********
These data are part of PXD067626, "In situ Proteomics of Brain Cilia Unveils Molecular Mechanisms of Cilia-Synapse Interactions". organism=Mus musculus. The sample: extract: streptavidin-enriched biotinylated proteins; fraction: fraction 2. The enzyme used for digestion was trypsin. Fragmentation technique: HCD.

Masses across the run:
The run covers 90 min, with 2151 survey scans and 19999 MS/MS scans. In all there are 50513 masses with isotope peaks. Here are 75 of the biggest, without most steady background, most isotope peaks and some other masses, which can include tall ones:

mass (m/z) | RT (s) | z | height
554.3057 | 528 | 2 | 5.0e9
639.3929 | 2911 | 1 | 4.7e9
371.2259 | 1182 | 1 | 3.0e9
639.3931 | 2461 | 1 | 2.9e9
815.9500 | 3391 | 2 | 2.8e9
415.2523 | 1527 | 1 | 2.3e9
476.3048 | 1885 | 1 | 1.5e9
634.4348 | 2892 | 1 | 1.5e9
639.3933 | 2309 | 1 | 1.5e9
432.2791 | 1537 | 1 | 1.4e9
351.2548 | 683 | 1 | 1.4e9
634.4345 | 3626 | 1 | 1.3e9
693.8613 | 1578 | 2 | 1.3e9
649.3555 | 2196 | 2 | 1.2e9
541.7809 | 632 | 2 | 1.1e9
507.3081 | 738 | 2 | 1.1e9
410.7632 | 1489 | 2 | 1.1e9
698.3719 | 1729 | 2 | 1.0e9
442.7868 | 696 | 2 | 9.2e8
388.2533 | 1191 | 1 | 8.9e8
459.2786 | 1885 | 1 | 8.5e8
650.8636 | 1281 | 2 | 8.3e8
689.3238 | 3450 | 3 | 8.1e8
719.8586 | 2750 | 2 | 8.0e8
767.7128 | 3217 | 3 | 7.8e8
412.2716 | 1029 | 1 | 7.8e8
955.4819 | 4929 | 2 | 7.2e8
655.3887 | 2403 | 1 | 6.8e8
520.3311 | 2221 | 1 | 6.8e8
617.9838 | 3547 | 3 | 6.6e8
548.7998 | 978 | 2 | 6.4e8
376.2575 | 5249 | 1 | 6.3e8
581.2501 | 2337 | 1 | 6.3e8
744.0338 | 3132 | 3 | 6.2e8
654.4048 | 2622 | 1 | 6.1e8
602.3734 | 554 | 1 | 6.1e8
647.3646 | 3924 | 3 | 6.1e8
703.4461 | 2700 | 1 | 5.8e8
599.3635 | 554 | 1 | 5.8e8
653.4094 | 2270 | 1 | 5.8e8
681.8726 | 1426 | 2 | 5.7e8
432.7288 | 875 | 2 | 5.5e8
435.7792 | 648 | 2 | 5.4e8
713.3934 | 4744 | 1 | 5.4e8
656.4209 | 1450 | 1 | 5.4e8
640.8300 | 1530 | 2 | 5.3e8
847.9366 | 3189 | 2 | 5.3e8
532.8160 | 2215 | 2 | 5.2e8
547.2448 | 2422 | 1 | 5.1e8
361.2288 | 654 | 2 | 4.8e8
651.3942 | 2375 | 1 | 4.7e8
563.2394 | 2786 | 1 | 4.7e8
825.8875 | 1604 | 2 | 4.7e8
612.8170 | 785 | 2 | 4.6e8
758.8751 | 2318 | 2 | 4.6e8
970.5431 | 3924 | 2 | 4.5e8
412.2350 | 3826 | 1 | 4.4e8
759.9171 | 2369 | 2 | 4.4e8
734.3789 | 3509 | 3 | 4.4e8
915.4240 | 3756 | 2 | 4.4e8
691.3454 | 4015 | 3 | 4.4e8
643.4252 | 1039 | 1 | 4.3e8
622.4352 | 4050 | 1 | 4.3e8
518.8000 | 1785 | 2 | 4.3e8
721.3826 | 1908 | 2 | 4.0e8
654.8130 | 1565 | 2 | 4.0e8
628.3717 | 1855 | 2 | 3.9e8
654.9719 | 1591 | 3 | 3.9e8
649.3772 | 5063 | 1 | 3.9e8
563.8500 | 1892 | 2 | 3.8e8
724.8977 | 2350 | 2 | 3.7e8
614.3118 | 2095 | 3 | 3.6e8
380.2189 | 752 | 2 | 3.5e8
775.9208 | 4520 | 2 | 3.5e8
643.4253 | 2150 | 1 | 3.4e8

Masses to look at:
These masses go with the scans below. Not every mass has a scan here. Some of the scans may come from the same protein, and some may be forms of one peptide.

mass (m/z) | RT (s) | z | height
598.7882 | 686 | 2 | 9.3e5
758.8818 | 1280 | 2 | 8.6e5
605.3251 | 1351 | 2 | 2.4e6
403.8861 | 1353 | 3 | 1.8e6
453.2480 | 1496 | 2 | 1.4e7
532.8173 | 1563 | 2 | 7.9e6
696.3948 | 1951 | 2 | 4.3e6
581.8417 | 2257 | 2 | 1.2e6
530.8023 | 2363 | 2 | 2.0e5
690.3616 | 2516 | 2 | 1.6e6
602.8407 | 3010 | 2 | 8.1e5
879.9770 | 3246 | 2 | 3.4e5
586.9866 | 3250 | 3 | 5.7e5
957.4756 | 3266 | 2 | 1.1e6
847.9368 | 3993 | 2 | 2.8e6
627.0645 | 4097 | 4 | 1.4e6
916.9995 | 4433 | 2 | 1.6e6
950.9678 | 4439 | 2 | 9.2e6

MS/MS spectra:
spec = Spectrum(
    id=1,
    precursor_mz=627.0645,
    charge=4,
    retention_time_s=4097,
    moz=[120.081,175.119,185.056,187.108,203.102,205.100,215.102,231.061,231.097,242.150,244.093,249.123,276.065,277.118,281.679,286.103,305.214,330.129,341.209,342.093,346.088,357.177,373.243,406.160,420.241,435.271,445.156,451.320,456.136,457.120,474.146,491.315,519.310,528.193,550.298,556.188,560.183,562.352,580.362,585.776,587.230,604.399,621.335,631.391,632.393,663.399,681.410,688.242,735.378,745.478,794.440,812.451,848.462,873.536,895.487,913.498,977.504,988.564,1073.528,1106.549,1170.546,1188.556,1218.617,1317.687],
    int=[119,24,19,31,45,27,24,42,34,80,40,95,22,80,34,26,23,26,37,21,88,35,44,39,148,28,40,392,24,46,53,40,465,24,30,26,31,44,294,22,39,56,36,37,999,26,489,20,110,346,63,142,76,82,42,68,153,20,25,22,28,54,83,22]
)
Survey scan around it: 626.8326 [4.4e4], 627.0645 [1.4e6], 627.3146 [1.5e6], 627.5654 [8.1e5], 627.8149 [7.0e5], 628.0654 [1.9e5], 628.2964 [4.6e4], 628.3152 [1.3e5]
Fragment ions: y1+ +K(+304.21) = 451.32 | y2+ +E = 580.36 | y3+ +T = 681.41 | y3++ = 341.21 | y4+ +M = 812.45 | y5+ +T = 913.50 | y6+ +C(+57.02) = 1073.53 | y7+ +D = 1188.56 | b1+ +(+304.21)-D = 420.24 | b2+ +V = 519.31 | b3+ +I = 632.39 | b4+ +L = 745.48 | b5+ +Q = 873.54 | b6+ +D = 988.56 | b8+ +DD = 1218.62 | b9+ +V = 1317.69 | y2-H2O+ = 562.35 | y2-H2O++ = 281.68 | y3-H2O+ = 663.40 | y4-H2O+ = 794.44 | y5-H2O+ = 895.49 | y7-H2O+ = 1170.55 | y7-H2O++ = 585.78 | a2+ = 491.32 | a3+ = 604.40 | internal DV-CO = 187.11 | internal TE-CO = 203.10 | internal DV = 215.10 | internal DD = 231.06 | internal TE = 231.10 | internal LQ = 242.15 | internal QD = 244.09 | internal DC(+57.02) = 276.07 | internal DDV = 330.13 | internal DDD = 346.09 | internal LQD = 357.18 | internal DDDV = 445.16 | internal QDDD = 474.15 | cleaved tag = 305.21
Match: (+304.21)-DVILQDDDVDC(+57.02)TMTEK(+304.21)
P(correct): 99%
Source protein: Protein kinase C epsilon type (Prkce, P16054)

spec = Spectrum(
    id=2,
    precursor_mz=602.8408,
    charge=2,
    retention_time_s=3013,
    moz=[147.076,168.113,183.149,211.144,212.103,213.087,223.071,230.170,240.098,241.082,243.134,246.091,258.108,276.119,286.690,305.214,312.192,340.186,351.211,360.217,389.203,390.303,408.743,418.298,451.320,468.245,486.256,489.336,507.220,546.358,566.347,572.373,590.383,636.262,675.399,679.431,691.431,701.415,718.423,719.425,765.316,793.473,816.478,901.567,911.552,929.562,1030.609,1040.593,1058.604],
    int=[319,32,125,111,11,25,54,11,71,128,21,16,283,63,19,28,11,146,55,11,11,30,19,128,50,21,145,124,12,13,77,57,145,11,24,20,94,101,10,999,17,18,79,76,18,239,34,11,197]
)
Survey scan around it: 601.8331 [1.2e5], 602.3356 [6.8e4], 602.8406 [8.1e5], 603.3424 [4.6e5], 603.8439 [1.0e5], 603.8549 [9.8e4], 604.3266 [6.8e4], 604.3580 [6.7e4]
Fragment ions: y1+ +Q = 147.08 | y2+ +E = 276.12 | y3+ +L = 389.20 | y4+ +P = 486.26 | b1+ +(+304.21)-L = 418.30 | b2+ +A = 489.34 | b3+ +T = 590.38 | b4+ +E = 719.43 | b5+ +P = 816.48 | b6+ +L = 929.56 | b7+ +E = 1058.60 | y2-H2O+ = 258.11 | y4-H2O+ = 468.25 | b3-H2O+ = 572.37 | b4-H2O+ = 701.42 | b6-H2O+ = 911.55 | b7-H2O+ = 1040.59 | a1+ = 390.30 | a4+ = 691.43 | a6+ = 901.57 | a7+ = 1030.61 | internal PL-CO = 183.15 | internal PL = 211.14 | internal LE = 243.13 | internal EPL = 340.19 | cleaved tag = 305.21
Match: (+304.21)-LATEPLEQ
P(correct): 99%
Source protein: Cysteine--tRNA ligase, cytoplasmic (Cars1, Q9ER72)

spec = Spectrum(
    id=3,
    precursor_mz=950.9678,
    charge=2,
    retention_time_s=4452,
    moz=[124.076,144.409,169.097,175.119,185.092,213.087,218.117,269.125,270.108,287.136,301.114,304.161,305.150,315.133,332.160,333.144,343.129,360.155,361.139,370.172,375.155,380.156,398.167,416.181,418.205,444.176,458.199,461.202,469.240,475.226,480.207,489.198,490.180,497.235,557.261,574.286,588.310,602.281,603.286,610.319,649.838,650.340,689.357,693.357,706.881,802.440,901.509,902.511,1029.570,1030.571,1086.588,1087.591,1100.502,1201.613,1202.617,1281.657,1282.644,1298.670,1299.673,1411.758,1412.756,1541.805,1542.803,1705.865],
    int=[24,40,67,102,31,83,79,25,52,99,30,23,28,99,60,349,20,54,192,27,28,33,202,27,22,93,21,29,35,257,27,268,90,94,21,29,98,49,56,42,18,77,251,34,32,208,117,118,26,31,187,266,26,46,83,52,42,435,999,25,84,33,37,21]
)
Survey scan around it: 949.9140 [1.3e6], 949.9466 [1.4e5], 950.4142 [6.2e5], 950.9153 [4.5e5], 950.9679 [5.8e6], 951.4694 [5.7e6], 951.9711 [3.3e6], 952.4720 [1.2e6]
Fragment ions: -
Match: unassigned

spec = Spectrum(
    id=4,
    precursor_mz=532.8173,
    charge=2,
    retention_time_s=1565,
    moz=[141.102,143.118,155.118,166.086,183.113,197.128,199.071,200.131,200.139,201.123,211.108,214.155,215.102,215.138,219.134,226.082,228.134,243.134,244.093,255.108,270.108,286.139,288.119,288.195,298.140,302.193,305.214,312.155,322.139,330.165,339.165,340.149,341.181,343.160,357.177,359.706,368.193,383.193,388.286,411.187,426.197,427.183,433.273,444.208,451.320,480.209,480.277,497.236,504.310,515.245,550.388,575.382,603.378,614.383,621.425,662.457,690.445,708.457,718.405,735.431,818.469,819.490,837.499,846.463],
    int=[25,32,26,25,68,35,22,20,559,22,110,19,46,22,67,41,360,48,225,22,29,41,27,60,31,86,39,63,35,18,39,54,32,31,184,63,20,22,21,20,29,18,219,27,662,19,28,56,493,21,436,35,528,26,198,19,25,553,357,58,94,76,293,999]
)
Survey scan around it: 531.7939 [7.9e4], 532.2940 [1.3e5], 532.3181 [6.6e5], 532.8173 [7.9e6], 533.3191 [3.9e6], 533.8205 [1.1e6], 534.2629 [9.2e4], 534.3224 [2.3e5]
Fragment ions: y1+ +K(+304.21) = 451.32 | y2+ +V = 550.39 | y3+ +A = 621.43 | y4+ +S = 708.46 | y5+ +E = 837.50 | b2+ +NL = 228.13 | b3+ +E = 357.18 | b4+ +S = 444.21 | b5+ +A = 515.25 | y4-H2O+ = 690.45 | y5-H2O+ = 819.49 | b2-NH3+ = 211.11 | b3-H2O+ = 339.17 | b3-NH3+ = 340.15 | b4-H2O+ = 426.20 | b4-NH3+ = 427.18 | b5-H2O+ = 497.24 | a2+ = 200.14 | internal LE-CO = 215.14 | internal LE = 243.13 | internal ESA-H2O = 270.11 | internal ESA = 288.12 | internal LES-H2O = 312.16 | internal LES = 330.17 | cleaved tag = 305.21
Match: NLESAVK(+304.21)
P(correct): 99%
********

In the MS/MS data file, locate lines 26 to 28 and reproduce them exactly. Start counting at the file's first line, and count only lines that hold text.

650.8636 | 1281 | 2 | 8.3e8
689.3238 | 3450 | 3 | 8.1e8
719.8586 | 2750 | 2 | 8.0e8